My family, the NHS and me

On Monday morning I did not want to get out of bed. I’m finding it increasingly difficult to get to sleep at the moment and then sleeping until lunchtime to compensate for it. Normally this is not a problem so I sleep but on Mondays, it’s voluntary work day so the extra time in bed isn’t an option. Normally it’s alright, I stay in bed until the last possible moment, roll out, throw on an uncoordinated outfit and run up the hill, to arrive approximately 3 seconds before I have to. This time though it just wasn’t happening and I just sat there in my pyjamas staring at the wall as the time at which I was meant to leave came, happened and then passed further and further into the distance. Eventually, with rather a lot of prodding from boyfriend, I removed myself from bed and made it to work, albeit an hour late.

My mum also works at the same school on a Monday so when break came round I was talking to her. I mentioned that I felt my mood was dipping a bit and this seemed to precipitate a crisis reaction in her. Within half an hour I was being dragged away from my class to an emergency doctors appointment. Given I still currently think I’m pretty fine, I feel this was a major overreaction. But I still talked to the doctor (one I don’t like), explained why I thought I was returning to a depression. I also mentioned stopping the aripiprazole. Given I stopped it over a month ago and it was at a tiny dose, I’m fairly sure it has nothing to do with the more recent mood changes. To the doctor though, it was clearly the only possible reason my mood could have changed. She tried to convince me to start taking it again but I steadfastly refused. Instead she’s going to talk to my doctor when he’s next in (friday) and they’re going to come up with a brand new shiny med for me to try. Just great. I really fail to see what an anti-psychotic is going to do for depression. I am not psychotic ergo I don’t need anything to stop it. However this being the NHS, pills is all they can offer so pills it will be.

I think I’m just about at the point of giving up with the NHS. I always had faith that no matter the flaws in the organisation, it would help when needed but that clearly isn’t the case. To be honest, I don’t know what I expect them to do for me anymore. My life ends in one way, the events of the last few years have made it inevitable. Maybe if I could get some decent therapy, my mind could be trained to see the world a little differently, but that’s never going to happen, the funding simply isn’t there.

The worst thing is now my parents know there’s a problem and so they throw their misguided attempts to help at the situation. For my dad this involves putting on a fake hyper-cheery attitude where everything is lovely and fluffy and isn’t the world a marvelous place. This involves plenty of strained smiles, a fake accent and lots of awkward questions. Apparently all I need is more commitments, get out and volunteer more, go on a bike ride once a week, eat more fruit. My mum backs this, if I’d just do more everything would be beautiful. Can’t they see that that’s just patronising bullshit? If I was capable of doing more I would.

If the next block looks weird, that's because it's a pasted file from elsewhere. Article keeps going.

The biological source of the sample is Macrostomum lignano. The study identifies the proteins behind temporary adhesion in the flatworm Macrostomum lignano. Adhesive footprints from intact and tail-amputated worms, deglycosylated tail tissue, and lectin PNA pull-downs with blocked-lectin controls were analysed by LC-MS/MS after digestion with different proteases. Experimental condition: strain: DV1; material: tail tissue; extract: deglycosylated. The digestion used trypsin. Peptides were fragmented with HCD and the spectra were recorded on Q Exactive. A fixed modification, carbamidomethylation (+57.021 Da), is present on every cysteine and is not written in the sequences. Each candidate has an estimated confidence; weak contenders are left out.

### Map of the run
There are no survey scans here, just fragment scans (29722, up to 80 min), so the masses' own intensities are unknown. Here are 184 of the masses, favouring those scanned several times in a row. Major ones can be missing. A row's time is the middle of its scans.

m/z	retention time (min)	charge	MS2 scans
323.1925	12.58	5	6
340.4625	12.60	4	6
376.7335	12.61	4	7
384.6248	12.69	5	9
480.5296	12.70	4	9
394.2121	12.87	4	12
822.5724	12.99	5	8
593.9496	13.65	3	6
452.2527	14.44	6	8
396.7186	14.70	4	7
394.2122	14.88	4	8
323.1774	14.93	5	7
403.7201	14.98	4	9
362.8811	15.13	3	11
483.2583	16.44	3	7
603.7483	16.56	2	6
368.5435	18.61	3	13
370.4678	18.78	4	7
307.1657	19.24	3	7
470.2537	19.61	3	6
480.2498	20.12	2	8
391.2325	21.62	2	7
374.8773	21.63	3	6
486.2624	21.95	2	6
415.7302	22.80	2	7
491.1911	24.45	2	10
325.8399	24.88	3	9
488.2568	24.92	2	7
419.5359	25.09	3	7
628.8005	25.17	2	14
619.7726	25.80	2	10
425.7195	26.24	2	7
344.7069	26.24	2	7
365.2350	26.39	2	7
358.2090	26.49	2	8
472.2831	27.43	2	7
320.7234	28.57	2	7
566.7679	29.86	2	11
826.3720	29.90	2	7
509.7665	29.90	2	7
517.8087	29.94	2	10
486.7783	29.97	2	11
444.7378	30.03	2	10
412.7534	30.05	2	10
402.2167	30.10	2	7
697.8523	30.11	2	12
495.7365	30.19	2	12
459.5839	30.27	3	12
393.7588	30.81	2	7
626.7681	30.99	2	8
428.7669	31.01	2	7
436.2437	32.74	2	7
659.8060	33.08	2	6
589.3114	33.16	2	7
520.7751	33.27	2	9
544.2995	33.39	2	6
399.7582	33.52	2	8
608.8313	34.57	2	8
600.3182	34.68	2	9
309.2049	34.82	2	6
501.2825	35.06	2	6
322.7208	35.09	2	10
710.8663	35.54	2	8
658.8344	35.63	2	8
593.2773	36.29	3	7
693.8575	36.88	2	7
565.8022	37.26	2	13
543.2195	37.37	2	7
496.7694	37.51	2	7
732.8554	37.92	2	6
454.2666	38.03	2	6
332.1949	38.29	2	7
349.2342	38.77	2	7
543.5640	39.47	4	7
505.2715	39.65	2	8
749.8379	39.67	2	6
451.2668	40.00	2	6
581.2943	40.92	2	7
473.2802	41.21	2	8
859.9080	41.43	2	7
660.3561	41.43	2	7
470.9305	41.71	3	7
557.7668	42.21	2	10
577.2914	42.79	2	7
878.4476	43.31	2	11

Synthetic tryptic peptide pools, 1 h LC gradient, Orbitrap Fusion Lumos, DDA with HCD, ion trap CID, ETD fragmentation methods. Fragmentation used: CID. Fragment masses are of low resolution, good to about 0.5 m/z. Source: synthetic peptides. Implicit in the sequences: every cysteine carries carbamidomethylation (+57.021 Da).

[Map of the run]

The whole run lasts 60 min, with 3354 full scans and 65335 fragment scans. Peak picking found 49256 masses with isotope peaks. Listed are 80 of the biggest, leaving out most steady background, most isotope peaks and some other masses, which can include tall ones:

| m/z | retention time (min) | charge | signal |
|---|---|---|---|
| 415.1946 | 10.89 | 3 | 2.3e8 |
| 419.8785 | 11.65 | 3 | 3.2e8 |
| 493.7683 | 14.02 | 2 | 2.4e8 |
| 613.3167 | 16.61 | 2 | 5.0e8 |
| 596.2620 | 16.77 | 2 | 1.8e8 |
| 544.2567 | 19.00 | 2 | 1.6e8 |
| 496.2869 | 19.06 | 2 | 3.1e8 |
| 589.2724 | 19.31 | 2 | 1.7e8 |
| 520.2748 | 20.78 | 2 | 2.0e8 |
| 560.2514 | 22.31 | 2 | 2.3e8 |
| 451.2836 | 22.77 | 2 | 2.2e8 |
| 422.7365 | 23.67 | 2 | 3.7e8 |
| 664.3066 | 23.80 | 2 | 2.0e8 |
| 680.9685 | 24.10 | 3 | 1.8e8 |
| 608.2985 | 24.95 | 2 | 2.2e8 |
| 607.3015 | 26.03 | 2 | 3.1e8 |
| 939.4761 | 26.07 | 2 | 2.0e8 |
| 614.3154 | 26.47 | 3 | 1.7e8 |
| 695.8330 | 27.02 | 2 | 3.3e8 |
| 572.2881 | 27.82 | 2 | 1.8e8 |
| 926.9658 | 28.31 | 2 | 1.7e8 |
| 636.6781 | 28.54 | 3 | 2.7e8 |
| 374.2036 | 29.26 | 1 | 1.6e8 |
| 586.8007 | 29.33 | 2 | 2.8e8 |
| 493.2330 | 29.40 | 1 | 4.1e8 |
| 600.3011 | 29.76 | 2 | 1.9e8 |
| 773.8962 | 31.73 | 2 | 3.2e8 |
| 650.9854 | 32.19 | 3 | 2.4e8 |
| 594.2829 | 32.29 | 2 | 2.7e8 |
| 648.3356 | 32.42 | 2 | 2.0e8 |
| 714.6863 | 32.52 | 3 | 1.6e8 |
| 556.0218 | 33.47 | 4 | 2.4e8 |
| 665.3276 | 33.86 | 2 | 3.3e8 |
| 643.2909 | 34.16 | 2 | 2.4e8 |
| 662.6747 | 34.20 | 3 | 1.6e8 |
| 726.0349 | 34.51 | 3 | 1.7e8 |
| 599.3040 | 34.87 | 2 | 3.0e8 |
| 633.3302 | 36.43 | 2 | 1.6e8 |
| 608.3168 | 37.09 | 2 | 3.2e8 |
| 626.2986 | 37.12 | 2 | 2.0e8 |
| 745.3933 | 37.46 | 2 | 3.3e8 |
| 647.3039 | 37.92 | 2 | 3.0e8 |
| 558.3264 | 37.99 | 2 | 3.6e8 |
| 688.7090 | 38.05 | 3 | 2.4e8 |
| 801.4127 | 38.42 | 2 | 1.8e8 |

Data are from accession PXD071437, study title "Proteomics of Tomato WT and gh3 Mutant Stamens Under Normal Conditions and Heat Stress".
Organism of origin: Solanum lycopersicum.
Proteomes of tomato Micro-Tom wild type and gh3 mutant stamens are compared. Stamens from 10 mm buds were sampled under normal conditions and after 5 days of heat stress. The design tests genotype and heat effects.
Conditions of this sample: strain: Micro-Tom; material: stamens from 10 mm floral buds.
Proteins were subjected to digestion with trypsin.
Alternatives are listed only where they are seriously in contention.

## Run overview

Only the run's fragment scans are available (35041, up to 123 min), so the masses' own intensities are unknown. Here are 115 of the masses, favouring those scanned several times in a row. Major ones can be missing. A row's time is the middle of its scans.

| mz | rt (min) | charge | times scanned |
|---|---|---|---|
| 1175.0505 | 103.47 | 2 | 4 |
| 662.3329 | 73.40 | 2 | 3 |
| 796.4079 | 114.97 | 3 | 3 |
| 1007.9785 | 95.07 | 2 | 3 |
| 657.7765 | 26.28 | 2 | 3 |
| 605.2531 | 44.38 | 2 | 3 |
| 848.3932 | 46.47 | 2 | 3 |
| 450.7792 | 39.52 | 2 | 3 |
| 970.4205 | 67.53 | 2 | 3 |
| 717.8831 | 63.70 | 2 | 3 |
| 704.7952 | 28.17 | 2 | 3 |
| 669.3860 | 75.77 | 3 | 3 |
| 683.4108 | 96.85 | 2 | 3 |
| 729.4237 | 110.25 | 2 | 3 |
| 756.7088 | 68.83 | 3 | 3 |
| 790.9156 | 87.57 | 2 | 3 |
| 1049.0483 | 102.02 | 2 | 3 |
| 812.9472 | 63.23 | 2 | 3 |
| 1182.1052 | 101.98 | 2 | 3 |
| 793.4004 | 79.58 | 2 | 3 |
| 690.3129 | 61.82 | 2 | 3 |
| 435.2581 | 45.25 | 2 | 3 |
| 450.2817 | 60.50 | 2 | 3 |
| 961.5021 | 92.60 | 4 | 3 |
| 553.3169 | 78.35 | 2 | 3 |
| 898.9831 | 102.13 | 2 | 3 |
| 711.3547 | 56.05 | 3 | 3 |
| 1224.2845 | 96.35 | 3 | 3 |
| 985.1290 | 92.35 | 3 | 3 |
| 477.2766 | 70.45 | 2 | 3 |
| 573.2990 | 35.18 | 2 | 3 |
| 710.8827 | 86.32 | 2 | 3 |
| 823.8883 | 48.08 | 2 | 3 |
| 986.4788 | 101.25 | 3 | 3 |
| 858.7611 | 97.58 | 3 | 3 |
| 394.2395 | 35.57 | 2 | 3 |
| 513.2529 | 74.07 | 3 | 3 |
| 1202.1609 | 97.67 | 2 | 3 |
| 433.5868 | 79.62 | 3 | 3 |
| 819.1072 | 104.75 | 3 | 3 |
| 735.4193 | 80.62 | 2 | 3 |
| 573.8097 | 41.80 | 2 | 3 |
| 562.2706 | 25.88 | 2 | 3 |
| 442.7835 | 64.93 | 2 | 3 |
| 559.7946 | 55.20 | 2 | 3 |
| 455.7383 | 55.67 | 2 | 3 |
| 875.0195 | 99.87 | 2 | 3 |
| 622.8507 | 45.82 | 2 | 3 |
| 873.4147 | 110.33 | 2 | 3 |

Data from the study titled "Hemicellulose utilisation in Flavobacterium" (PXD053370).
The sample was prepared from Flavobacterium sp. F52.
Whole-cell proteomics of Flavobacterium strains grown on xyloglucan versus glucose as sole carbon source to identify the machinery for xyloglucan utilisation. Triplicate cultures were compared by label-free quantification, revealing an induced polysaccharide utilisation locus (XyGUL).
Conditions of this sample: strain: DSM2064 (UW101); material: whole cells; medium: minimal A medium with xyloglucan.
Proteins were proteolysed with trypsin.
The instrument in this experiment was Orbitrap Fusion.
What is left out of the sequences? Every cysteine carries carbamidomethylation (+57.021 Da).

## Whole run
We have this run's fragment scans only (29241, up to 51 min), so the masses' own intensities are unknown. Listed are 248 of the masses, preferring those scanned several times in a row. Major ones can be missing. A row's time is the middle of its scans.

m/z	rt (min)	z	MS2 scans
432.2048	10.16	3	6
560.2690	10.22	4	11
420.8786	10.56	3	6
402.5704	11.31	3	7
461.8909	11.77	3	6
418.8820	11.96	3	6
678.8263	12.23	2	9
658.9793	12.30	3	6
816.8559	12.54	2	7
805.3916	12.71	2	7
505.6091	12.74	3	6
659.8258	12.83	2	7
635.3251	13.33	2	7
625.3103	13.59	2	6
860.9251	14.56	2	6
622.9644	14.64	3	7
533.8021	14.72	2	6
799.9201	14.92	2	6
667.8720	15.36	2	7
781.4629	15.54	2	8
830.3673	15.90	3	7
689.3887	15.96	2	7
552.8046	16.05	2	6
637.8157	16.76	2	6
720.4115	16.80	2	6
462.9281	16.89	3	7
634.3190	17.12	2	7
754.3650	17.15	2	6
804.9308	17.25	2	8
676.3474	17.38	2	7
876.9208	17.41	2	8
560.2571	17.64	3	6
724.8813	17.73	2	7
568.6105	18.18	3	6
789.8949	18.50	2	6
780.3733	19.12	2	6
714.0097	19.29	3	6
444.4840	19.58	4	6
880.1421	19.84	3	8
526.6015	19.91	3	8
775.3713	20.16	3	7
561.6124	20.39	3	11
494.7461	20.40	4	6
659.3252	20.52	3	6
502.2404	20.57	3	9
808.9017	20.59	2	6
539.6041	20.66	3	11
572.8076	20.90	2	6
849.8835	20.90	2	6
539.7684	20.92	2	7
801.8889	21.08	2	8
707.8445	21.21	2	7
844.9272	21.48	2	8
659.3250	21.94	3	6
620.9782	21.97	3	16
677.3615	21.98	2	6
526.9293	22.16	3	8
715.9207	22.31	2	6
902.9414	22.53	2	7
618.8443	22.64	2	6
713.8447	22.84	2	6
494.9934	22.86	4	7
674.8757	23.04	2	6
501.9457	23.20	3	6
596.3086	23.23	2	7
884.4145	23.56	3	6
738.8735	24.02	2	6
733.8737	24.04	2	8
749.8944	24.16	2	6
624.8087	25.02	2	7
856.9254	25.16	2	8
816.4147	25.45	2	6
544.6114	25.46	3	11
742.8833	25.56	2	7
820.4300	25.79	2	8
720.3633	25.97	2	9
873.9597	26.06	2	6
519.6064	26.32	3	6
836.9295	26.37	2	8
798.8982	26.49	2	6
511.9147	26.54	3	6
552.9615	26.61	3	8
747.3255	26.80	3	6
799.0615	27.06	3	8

Today I saw the psychiatric liaison nurse at the surgery again. We chatted for half an hour, she made some CBT type attempts to challenge the way I was thinking but I didn’t find it particularly helpful. We talked about whether university was the right decision or not but I don’t think any particular conclusion was made. If I go to university I’ll probably just fail. If I don’t go, I have to think of something else to do and in all honesty there’s nothing I fancy.

My boyfriend asked me the other day if I even wanted to get better as apparently I’m not doing enough towards it. Of course I want to, I just don’t realistically see it happening. And besides, I’m still fine remember?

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4 Responses to My family, the NHS and me

  1. Pandora says:

    How frustrating on all levels. I particularly hate the whole, “you don’t want to get better” thing. My boyfriend used to be the same, though thankfully he’s wiser up in the last couple of years. Why would you invest all the time and effort in accessing ‘services’ if you didn’t want to get better?!

    Gah, sorry to rant. Sending you virtual comfort xxx

  2. CBTish says:

    The funding is there, but the managers waste it. You’re right — decent therapy is almost always the solution. Ask your doctor how long they are going to keep wasting their funding and your time on treatments that don’t work and half-hour chats that aren’t helpful.

  3. nickopotamus says:

    It may be worth noting that aripiprazole has proven efficacy as adjunct therapy for drug-resistant depression too. Sure, it’s not optimal treatment, but it’s still an easy, and logically fairly sound, way out for the doctors: You stop medication that prevents a particular mood state, and a month later this mood state kicks in. If it ain’t broke(ish) don’t meddle with it.

    But yeah, I agree on the whole therapy and waste of money arguments.

  4. Ms Leftie says:

    I can almost relate to how you are feeling especially over the sleep… I get up do something and go back to bed for several hours, just as I did today and I remained in bed for 4 hours. I just cannot shake off how I am feeling. As for my voluntary work, I could be dead for all anyone would care… I never showed up on Tuesday or Thursday has anyone bothered to check I am okay, nope…

    I hope the new med works for you…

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